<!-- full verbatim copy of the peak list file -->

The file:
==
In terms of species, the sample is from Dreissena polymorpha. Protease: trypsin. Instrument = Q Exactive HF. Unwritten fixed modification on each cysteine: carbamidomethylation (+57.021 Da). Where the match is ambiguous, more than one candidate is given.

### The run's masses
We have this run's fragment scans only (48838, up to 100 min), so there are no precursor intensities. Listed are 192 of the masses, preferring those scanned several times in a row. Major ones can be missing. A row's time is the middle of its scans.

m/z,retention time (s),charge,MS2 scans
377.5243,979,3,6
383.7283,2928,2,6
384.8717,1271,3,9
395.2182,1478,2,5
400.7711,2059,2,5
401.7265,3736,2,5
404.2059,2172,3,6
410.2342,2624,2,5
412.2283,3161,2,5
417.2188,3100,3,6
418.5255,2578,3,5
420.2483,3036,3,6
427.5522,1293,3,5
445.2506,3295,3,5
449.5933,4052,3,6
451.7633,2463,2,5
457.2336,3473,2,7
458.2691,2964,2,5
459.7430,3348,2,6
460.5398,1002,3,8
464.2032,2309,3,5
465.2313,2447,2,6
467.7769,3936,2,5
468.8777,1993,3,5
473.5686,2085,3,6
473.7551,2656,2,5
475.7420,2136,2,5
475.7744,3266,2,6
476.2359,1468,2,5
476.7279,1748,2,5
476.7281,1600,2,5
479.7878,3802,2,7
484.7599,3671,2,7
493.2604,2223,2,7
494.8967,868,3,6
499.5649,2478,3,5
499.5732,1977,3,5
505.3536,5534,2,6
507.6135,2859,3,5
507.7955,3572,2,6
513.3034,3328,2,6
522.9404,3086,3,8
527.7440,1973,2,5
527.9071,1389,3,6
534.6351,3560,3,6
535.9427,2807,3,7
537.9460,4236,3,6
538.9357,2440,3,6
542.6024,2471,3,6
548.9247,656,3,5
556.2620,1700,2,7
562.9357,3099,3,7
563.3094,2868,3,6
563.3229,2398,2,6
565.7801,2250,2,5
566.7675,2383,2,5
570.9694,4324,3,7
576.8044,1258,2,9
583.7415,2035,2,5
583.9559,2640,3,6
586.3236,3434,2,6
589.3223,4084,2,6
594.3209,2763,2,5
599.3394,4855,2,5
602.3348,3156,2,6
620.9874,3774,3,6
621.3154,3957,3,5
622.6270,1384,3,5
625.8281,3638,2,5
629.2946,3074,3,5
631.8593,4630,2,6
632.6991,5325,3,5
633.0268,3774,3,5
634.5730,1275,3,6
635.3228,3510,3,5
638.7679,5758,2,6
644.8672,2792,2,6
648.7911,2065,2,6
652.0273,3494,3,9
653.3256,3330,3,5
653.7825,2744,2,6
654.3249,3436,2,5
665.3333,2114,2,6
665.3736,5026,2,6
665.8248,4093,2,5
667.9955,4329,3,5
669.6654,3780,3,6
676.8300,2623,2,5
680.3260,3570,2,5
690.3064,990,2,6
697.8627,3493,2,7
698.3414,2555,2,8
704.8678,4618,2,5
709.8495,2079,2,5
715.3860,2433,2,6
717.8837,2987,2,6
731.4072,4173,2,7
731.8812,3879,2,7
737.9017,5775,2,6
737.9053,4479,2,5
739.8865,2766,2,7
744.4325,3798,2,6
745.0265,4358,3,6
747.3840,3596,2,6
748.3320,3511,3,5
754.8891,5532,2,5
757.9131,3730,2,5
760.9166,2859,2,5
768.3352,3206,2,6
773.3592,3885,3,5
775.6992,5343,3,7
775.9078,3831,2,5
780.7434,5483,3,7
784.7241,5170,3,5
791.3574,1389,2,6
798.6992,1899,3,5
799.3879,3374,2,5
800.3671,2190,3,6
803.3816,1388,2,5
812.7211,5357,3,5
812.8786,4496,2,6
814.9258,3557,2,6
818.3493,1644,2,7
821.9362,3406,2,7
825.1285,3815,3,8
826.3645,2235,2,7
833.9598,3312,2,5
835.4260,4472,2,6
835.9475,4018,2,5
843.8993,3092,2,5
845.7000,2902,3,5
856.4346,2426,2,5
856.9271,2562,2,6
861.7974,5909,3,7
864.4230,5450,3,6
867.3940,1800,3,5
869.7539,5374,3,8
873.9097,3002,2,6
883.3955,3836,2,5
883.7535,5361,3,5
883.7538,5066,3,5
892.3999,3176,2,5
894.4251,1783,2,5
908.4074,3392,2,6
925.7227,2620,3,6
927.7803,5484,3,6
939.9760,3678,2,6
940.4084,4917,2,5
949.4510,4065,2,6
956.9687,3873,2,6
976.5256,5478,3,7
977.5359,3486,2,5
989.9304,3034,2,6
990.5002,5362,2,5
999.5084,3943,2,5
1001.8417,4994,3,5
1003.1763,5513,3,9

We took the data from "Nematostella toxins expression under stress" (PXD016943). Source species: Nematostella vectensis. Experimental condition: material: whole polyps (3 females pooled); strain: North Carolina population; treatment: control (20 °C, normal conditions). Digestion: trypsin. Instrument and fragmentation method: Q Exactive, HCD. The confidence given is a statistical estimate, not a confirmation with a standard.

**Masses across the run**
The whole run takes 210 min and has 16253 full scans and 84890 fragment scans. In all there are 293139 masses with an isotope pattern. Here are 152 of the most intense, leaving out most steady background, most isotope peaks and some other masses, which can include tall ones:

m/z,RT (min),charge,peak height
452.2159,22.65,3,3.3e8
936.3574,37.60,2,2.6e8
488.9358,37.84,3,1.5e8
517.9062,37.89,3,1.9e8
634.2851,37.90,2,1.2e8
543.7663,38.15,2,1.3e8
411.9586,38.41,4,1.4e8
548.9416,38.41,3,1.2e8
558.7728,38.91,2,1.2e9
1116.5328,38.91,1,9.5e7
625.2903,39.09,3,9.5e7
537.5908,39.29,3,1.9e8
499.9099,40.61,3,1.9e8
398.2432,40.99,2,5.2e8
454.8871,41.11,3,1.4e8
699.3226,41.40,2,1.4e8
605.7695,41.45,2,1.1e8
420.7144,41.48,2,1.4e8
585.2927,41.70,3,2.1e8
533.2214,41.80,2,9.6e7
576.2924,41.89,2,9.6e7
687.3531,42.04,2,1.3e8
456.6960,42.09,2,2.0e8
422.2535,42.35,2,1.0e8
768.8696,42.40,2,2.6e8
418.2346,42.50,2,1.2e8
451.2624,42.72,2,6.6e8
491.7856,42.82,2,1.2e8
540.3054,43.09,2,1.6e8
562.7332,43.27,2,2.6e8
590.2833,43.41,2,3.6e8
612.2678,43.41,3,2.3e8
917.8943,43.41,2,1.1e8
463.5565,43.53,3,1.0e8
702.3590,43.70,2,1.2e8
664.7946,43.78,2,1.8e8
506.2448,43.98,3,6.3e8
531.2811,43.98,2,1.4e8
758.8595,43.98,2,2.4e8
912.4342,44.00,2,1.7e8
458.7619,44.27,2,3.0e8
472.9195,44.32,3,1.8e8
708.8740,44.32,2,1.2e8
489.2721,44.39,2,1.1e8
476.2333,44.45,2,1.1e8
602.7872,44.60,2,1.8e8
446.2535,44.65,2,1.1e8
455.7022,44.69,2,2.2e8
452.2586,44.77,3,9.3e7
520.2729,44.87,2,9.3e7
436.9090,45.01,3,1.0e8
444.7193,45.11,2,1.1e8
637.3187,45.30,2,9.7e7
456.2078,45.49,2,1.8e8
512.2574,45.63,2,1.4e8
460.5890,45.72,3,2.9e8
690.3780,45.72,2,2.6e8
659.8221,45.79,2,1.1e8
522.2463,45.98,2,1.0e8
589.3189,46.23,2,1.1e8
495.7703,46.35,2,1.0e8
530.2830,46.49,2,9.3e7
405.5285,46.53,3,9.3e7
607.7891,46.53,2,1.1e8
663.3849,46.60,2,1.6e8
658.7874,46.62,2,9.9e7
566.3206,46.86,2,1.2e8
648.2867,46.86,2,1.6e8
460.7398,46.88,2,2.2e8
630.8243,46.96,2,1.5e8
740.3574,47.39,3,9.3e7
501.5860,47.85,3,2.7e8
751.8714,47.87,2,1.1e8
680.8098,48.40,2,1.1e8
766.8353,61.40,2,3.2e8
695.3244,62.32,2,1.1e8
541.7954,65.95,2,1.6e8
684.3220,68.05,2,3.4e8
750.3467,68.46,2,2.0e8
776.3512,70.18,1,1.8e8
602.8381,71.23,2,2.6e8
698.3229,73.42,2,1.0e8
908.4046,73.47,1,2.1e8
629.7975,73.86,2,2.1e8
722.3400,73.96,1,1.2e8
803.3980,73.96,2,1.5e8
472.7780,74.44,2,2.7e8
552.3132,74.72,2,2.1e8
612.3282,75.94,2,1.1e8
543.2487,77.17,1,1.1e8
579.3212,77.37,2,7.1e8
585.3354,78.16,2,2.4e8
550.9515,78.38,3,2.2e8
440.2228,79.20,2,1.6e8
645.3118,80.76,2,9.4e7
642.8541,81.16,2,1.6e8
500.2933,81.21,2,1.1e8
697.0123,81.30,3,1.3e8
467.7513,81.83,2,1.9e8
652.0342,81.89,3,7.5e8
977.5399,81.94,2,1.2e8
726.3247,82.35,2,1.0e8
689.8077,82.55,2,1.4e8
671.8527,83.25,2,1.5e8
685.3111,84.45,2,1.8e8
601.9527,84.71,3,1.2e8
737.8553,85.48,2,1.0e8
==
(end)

In terms of species, the sample is from Dreissena polymorpha. Protease: trypsin. Instrument = Q Exactive HF. Unwritten fixed modification on each cysteine: carbamidomethylation (+57.021 Da). Where the match is ambiguous, more than one candidate is given.

### The run's masses
We have this run's fragment scans only (48838, up to 100 min), so there are no precursor intensities. Listed are 192 of the masses, preferring those scanned several times in a row. Major ones can be missing. A row's time is the middle of its scans.

m/z,retention time (s),charge,MS2 scans
377.5243,979,3,6
383.7283,2928,2,6
384.8717,1271,3,9
395.2182,1478,2,5
400.7711,2059,2,5
401.7265,3736,2,5
404.2059,2172,3,6
410.2342,2624,2,5
412.2283,3161,2,5
417.2188,3100,3,6
418.5255,2578,3,5
420.2483,3036,3,6
427.5522,1293,3,5
445.2506,3295,3,5
449.5933,4052,3,6
451.7633,2463,2,5
457.2336,3473,2,7
458.2691,2964,2,5
459.7430,3348,2,6
460.5398,1002,3,8
464.2032,2309,3,5
465.2313,2447,2,6
467.7769,3936,2,5
468.8777,1993,3,5
473.5686,2085,3,6
473.7551,2656,2,5
475.7420,2136,2,5
475.7744,3266,2,6
476.2359,1468,2,5
476.7279,1748,2,5
476.7281,1600,2,5
479.7878,3802,2,7
484.7599,3671,2,7
493.2604,2223,2,7
494.8967,868,3,6
499.5649,2478,3,5
499.5732,1977,3,5
505.3536,5534,2,6
507.6135,2859,3,5
507.7955,3572,2,6
513.3034,3328,2,6
522.9404,3086,3,8
527.7440,1973,2,5
527.9071,1389,3,6
534.6351,3560,3,6
535.9427,2807,3,7
537.9460,4236,3,6
538.9357,2440,3,6
542.6024,2471,3,6
548.9247,656,3,5
556.2620,1700,2,7
562.9357,3099,3,7
563.3094,2868,3,6
563.3229,2398,2,6
565.7801,2250,2,5
566.7675,2383,2,5
570.9694,4324,3,7
576.8044,1258,2,9
583.7415,2035,2,5
583.9559,2640,3,6
586.3236,3434,2,6
589.3223,4084,2,6
594.3209,2763,2,5
599.3394,4855,2,5
602.3348,3156,2,6
620.9874,3774,3,6
621.3154,3957,3,5
622.6270,1384,3,5
625.8281,3638,2,5
629.2946,3074,3,5
631.8593,4630,2,6
632.6991,5325,3,5
633.0268,3774,3,5
634.5730,1275,3,6
635.3228,3510,3,5
638.7679,5758,2,6
644.8672,2792,2,6
648.7911,2065,2,6
652.0273,3494,3,9
653.3256,3330,3,5
653.7825,2744,2,6
654.3249,3436,2,5
665.3333,2114,2,6
665.3736,5026,2,6
665.8248,4093,2,5
667.9955,4329,3,5
669.6654,3780,3,6
676.8300,2623,2,5
680.3260,3570,2,5
690.3064,990,2,6
697.8627,3493,2,7
698.3414,2555,2,8
704.8678,4618,2,5
709.8495,2079,2,5
715.3860,2433,2,6
717.8837,2987,2,6
731.4072,4173,2,7
731.8812,3879,2,7
737.9017,5775,2,6
737.9053,4479,2,5
739.8865,2766,2,7
744.4325,3798,2,6
745.0265,4358,3,6
747.3840,3596,2,6
748.3320,3511,3,5
754.8891,5532,2,5
757.9131,3730,2,5
760.9166,2859,2,5
768.3352,3206,2,6
773.3592,3885,3,5
775.6992,5343,3,7
775.9078,3831,2,5
780.7434,5483,3,7
784.7241,5170,3,5
791.3574,1389,2,6
798.6992,1899,3,5
799.3879,3374,2,5
800.3671,2190,3,6
803.3816,1388,2,5
812.7211,5357,3,5
812.8786,4496,2,6
814.9258,3557,2,6
818.3493,1644,2,7
821.9362,3406,2,7
825.1285,3815,3,8
826.3645,2235,2,7
833.9598,3312,2,5
835.4260,4472,2,6
835.9475,4018,2,5
843.8993,3092,2,5
845.7000,2902,3,5
856.4346,2426,2,5
856.9271,2562,2,6
861.7974,5909,3,7
864.4230,5450,3,6
867.3940,1800,3,5
869.7539,5374,3,8
873.9097,3002,2,6
883.3955,3836,2,5
883.7535,5361,3,5
883.7538,5066,3,5
892.3999,3176,2,5
894.4251,1783,2,5
908.4074,3392,2,6
925.7227,2620,3,6
927.7803,5484,3,6
939.9760,3678,2,6
940.4084,4917,2,5
949.4510,4065,2,6
956.9687,3873,2,6
976.5256,5478,3,7
977.5359,3486,2,5
989.9304,3034,2,6
990.5002,5362,2,5
999.5084,3943,2,5
1001.8417,4994,3,5
1003.1763,5513,3,9

We took the data from "Nematostella toxins expression under stress" (PXD016943). Source species: Nematostella vectensis. Experimental condition: material: whole polyps (3 females pooled); strain: North Carolina population; treatment: control (20 °C, normal conditions). Digestion: trypsin. Instrument and fragmentation method: Q Exactive, HCD. The confidence given is a statistical estimate, not a confirmation with a standard.

**Masses across the run**
The whole run takes 210 min and has 16253 full scans and 84890 fragment scans. In all there are 293139 masses with an isotope pattern. Here are 152 of the most intense, leaving out most steady background, most isotope peaks and some other masses, which can include tall ones:

m/z,RT (min),charge,peak height
452.2159,22.65,3,3.3e8
936.3574,37.60,2,2.6e8
488.9358,37.84,3,1.5e8
517.9062,37.89,3,1.9e8
634.2851,37.90,2,1.2e8
543.7663,38.15,2,1.3e8
411.9586,38.41,4,1.4e8
548.9416,38.41,3,1.2e8
558.7728,38.91,2,1.2e9
1116.5328,38.91,1,9.5e7
625.2903,39.09,3,9.5e7
537.5908,39.29,3,1.9e8
499.9099,40.61,3,1.9e8
398.2432,40.99,2,5.2e8
454.8871,41.11,3,1.4e8
699.3226,41.40,2,1.4e8
605.7695,41.45,2,1.1e8
420.7144,41.48,2,1.4e8
585.2927,41.70,3,2.1e8
533.2214,41.80,2,9.6e7
576.2924,41.89,2,9.6e7
687.3531,42.04,2,1.3e8
456.6960,42.09,2,2.0e8
422.2535,42.35,2,1.0e8
768.8696,42.40,2,2.6e8
418.2346,42.50,2,1.2e8
451.2624,42.72,2,6.6e8
491.7856,42.82,2,1.2e8
540.3054,43.09,2,1.6e8
562.7332,43.27,2,2.6e8
590.2833,43.41,2,3.6e8
612.2678,43.41,3,2.3e8
917.8943,43.41,2,1.1e8
463.5565,43.53,3,1.0e8
702.3590,43.70,2,1.2e8
664.7946,43.78,2,1.8e8
506.2448,43.98,3,6.3e8
531.2811,43.98,2,1.4e8
758.8595,43.98,2,2.4e8
912.4342,44.00,2,1.7e8
458.7619,44.27,2,3.0e8
472.9195,44.32,3,1.8e8
708.8740,44.32,2,1.2e8
489.2721,44.39,2,1.1e8
476.2333,44.45,2,1.1e8
602.7872,44.60,2,1.8e8
446.2535,44.65,2,1.1e8
455.7022,44.69,2,2.2e8
452.2586,44.77,3,9.3e7
520.2729,44.87,2,9.3e7
436.9090,45.01,3,1.0e8
444.7193,45.11,2,1.1e8
637.3187,45.30,2,9.7e7
456.2078,45.49,2,1.8e8
512.2574,45.63,2,1.4e8
460.5890,45.72,3,2.9e8
690.3780,45.72,2,2.6e8
659.8221,45.79,2,1.1e8
522.2463,45.98,2,1.0e8
589.3189,46.23,2,1.1e8
495.7703,46.35,2,1.0e8
530.2830,46.49,2,9.3e7
405.5285,46.53,3,9.3e7
607.7891,46.53,2,1.1e8
663.3849,46.60,2,1.6e8
658.7874,46.62,2,9.9e7
566.3206,46.86,2,1.2e8
648.2867,46.86,2,1.6e8
460.7398,46.88,2,2.2e8
630.8243,46.96,2,1.5e8
740.3574,47.39,3,9.3e7
501.5860,47.85,3,2.7e8
751.8714,47.87,2,1.1e8
680.8098,48.40,2,1.1e8
766.8353,61.40,2,3.2e8
695.3244,62.32,2,1.1e8
541.7954,65.95,2,1.6e8
684.3220,68.05,2,3.4e8
750.3467,68.46,2,2.0e8
776.3512,70.18,1,1.8e8
602.8381,71.23,2,2.6e8
698.3229,73.42,2,1.0e8
908.4046,73.47,1,2.1e8
629.7975,73.86,2,2.1e8
722.3400,73.96,1,1.2e8
803.3980,73.96,2,1.5e8
472.7780,74.44,2,2.7e8
552.3132,74.72,2,2.1e8
612.3282,75.94,2,1.1e8
543.2487,77.17,1,1.1e8
579.3212,77.37,2,7.1e8
585.3354,78.16,2,2.4e8
550.9515,78.38,3,2.2e8
440.2228,79.20,2,1.6e8
645.3118,80.76,2,9.4e7
642.8541,81.16,2,1.6e8
500.2933,81.21,2,1.1e8
697.0123,81.30,3,1.3e8
467.7513,81.83,2,1.9e8
652.0342,81.89,3,7.5e8
977.5399,81.94,2,1.2e8
726.3247,82.35,2,1.0e8
689.8077,82.55,2,1.4e8
671.8527,83.25,2,1.5e8
685.3111,84.45,2,1.8e8
601.9527,84.71,3,1.2e8
737.8553,85.48,2,1.0e8